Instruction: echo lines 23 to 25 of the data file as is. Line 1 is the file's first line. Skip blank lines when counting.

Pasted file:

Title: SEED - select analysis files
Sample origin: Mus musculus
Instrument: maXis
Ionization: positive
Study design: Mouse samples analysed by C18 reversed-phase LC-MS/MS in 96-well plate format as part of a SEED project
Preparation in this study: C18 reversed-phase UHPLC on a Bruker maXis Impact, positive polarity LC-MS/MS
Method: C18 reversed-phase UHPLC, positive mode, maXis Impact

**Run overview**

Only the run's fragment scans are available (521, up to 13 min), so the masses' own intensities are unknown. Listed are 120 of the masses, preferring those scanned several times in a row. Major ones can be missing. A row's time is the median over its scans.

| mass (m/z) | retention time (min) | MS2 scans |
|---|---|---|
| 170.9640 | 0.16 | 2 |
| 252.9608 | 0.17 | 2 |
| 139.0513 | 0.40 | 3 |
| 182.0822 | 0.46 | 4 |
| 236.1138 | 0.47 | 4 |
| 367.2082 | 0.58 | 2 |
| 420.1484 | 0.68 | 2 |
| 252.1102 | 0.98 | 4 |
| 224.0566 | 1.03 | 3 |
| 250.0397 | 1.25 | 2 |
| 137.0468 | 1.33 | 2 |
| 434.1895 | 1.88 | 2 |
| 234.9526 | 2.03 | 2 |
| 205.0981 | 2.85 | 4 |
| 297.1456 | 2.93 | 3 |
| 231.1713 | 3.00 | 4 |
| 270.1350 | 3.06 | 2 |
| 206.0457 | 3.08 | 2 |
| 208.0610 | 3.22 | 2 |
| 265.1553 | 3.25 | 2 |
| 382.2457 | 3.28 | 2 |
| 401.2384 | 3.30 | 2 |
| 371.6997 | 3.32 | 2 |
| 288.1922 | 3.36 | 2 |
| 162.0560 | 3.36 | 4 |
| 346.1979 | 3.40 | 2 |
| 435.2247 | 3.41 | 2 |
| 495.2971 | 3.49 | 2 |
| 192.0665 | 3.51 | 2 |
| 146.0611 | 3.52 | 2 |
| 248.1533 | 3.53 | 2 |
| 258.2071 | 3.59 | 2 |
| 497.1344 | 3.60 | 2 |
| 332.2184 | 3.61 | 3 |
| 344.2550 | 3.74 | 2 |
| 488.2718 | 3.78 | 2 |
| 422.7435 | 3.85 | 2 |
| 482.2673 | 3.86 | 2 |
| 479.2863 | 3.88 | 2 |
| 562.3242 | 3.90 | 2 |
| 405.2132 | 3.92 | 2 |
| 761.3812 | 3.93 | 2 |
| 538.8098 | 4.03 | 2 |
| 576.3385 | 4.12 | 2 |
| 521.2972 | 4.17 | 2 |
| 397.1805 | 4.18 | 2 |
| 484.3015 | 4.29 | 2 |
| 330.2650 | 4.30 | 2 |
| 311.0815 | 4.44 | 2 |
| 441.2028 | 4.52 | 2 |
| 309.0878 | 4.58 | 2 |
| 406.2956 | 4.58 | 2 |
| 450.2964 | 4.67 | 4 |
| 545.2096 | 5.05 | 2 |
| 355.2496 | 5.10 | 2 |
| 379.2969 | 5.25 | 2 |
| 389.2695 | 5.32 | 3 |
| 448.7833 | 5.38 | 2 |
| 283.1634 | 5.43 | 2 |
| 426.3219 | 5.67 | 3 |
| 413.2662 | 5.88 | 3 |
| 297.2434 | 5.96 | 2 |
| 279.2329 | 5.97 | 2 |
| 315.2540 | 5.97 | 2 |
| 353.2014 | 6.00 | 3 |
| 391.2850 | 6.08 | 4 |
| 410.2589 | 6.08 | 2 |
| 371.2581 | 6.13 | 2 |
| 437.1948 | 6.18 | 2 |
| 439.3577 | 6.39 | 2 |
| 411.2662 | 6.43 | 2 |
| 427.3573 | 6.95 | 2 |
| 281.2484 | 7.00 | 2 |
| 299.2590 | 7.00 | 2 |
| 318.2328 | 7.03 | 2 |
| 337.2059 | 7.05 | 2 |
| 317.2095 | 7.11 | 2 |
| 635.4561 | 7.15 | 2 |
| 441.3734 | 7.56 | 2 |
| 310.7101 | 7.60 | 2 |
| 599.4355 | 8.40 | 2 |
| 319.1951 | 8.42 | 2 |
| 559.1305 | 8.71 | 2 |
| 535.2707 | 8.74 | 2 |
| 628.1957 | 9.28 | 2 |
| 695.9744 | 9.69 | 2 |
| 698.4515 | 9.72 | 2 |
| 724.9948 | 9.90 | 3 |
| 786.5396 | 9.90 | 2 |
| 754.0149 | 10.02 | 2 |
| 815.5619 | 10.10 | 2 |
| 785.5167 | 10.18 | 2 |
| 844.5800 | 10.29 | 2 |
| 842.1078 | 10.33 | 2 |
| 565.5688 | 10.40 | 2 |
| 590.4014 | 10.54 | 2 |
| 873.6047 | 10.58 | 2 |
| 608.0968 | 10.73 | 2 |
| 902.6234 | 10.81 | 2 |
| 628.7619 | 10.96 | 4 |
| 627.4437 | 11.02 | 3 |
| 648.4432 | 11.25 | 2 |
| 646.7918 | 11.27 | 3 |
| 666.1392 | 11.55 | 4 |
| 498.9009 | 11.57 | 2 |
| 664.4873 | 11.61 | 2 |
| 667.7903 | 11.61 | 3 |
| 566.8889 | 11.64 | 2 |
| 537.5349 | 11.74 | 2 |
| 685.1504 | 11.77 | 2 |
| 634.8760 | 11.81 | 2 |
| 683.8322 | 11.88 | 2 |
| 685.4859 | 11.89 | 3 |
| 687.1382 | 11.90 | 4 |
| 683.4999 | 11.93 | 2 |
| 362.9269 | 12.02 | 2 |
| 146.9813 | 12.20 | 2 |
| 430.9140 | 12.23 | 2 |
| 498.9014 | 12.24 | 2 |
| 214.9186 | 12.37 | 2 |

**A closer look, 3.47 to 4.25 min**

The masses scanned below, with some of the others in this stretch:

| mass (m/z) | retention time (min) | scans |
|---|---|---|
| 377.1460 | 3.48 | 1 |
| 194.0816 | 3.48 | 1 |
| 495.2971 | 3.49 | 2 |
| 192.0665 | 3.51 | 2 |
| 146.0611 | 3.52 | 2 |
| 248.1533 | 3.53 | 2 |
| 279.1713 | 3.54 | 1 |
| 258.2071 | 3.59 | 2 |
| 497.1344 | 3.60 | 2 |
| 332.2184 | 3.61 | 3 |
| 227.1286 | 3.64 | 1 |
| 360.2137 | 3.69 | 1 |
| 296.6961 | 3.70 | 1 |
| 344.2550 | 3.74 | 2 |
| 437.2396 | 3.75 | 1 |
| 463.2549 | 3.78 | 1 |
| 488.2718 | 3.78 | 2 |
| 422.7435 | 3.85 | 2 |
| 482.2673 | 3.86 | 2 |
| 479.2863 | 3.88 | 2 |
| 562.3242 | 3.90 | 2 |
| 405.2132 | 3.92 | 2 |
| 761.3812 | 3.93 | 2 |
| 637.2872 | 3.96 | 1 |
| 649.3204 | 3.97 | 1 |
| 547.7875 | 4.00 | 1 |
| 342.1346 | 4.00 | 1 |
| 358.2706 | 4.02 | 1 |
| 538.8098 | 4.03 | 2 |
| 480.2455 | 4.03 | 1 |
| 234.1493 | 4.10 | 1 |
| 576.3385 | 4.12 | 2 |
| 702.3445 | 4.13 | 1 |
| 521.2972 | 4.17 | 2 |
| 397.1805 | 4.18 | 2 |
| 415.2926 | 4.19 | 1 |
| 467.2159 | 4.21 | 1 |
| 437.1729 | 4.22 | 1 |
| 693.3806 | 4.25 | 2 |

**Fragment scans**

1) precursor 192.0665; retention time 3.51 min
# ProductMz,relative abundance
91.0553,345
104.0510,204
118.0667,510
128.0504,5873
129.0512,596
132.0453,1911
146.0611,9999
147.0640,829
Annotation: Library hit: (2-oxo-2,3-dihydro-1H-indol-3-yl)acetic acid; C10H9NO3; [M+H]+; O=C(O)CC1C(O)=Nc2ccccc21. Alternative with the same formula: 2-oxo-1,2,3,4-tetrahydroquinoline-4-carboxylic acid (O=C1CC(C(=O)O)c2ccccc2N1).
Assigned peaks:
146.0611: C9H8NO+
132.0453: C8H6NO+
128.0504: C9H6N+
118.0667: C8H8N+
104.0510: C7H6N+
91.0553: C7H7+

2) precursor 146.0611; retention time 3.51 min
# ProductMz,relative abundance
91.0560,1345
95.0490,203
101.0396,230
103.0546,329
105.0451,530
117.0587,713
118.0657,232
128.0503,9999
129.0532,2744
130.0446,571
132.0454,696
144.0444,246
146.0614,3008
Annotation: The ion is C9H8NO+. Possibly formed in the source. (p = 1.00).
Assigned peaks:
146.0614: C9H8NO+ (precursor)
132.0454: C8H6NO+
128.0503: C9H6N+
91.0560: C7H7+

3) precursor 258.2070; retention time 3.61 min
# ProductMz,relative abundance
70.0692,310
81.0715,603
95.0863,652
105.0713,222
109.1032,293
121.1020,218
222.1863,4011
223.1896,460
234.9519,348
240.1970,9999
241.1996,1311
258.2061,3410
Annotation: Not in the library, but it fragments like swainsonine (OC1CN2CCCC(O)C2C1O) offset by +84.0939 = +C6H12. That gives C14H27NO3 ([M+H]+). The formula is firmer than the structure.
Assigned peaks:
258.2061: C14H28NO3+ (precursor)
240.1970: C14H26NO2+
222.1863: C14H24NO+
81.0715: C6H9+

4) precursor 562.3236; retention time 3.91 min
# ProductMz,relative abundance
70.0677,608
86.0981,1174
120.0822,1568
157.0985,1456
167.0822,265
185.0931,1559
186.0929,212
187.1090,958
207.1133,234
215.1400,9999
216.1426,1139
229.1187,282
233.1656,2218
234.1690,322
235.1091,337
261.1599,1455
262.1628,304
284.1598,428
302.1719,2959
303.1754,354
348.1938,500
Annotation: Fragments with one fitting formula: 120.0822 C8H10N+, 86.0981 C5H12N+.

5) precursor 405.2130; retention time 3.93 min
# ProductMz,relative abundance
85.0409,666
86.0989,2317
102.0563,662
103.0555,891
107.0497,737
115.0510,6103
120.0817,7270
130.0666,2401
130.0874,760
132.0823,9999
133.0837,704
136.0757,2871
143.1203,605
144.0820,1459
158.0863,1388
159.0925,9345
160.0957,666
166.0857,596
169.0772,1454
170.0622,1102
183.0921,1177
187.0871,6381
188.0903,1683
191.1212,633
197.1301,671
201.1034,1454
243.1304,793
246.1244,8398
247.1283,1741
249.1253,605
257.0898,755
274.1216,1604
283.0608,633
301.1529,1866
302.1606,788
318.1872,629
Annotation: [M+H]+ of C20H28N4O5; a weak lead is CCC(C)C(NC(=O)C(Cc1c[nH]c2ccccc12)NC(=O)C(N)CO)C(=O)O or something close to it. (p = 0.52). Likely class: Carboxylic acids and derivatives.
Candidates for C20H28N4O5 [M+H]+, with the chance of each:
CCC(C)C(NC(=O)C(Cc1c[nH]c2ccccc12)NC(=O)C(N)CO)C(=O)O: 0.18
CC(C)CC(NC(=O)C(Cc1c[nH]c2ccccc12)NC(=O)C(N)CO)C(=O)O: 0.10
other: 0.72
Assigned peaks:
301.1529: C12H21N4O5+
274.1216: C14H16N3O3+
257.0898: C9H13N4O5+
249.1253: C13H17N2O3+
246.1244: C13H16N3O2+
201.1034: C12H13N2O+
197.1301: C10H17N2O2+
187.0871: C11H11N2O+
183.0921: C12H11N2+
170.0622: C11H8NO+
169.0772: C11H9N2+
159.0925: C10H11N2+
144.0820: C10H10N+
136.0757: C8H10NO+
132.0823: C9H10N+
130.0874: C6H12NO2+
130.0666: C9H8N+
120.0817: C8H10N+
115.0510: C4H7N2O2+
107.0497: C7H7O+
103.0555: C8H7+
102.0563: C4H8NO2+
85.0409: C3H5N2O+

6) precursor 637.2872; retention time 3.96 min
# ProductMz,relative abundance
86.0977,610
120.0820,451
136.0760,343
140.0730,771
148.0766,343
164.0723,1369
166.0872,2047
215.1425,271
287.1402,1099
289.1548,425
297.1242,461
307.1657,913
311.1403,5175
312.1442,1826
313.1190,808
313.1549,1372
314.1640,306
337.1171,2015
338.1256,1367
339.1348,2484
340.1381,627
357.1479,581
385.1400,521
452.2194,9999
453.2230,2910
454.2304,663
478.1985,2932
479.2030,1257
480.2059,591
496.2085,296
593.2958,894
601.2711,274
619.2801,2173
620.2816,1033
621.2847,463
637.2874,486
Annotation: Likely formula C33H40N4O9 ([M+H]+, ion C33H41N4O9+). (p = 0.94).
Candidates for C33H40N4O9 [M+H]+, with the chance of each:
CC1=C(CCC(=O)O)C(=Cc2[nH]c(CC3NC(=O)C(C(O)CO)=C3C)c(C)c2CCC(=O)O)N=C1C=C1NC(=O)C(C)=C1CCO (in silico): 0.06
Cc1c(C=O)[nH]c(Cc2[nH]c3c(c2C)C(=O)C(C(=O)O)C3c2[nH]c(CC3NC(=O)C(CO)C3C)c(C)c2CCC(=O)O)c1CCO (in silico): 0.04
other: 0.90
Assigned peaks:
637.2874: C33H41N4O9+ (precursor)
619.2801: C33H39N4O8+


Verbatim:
| 434.1895 | 1.88 | 2 |
| 234.9526 | 2.03 | 2 |
| 205.0981 | 2.85 | 4 |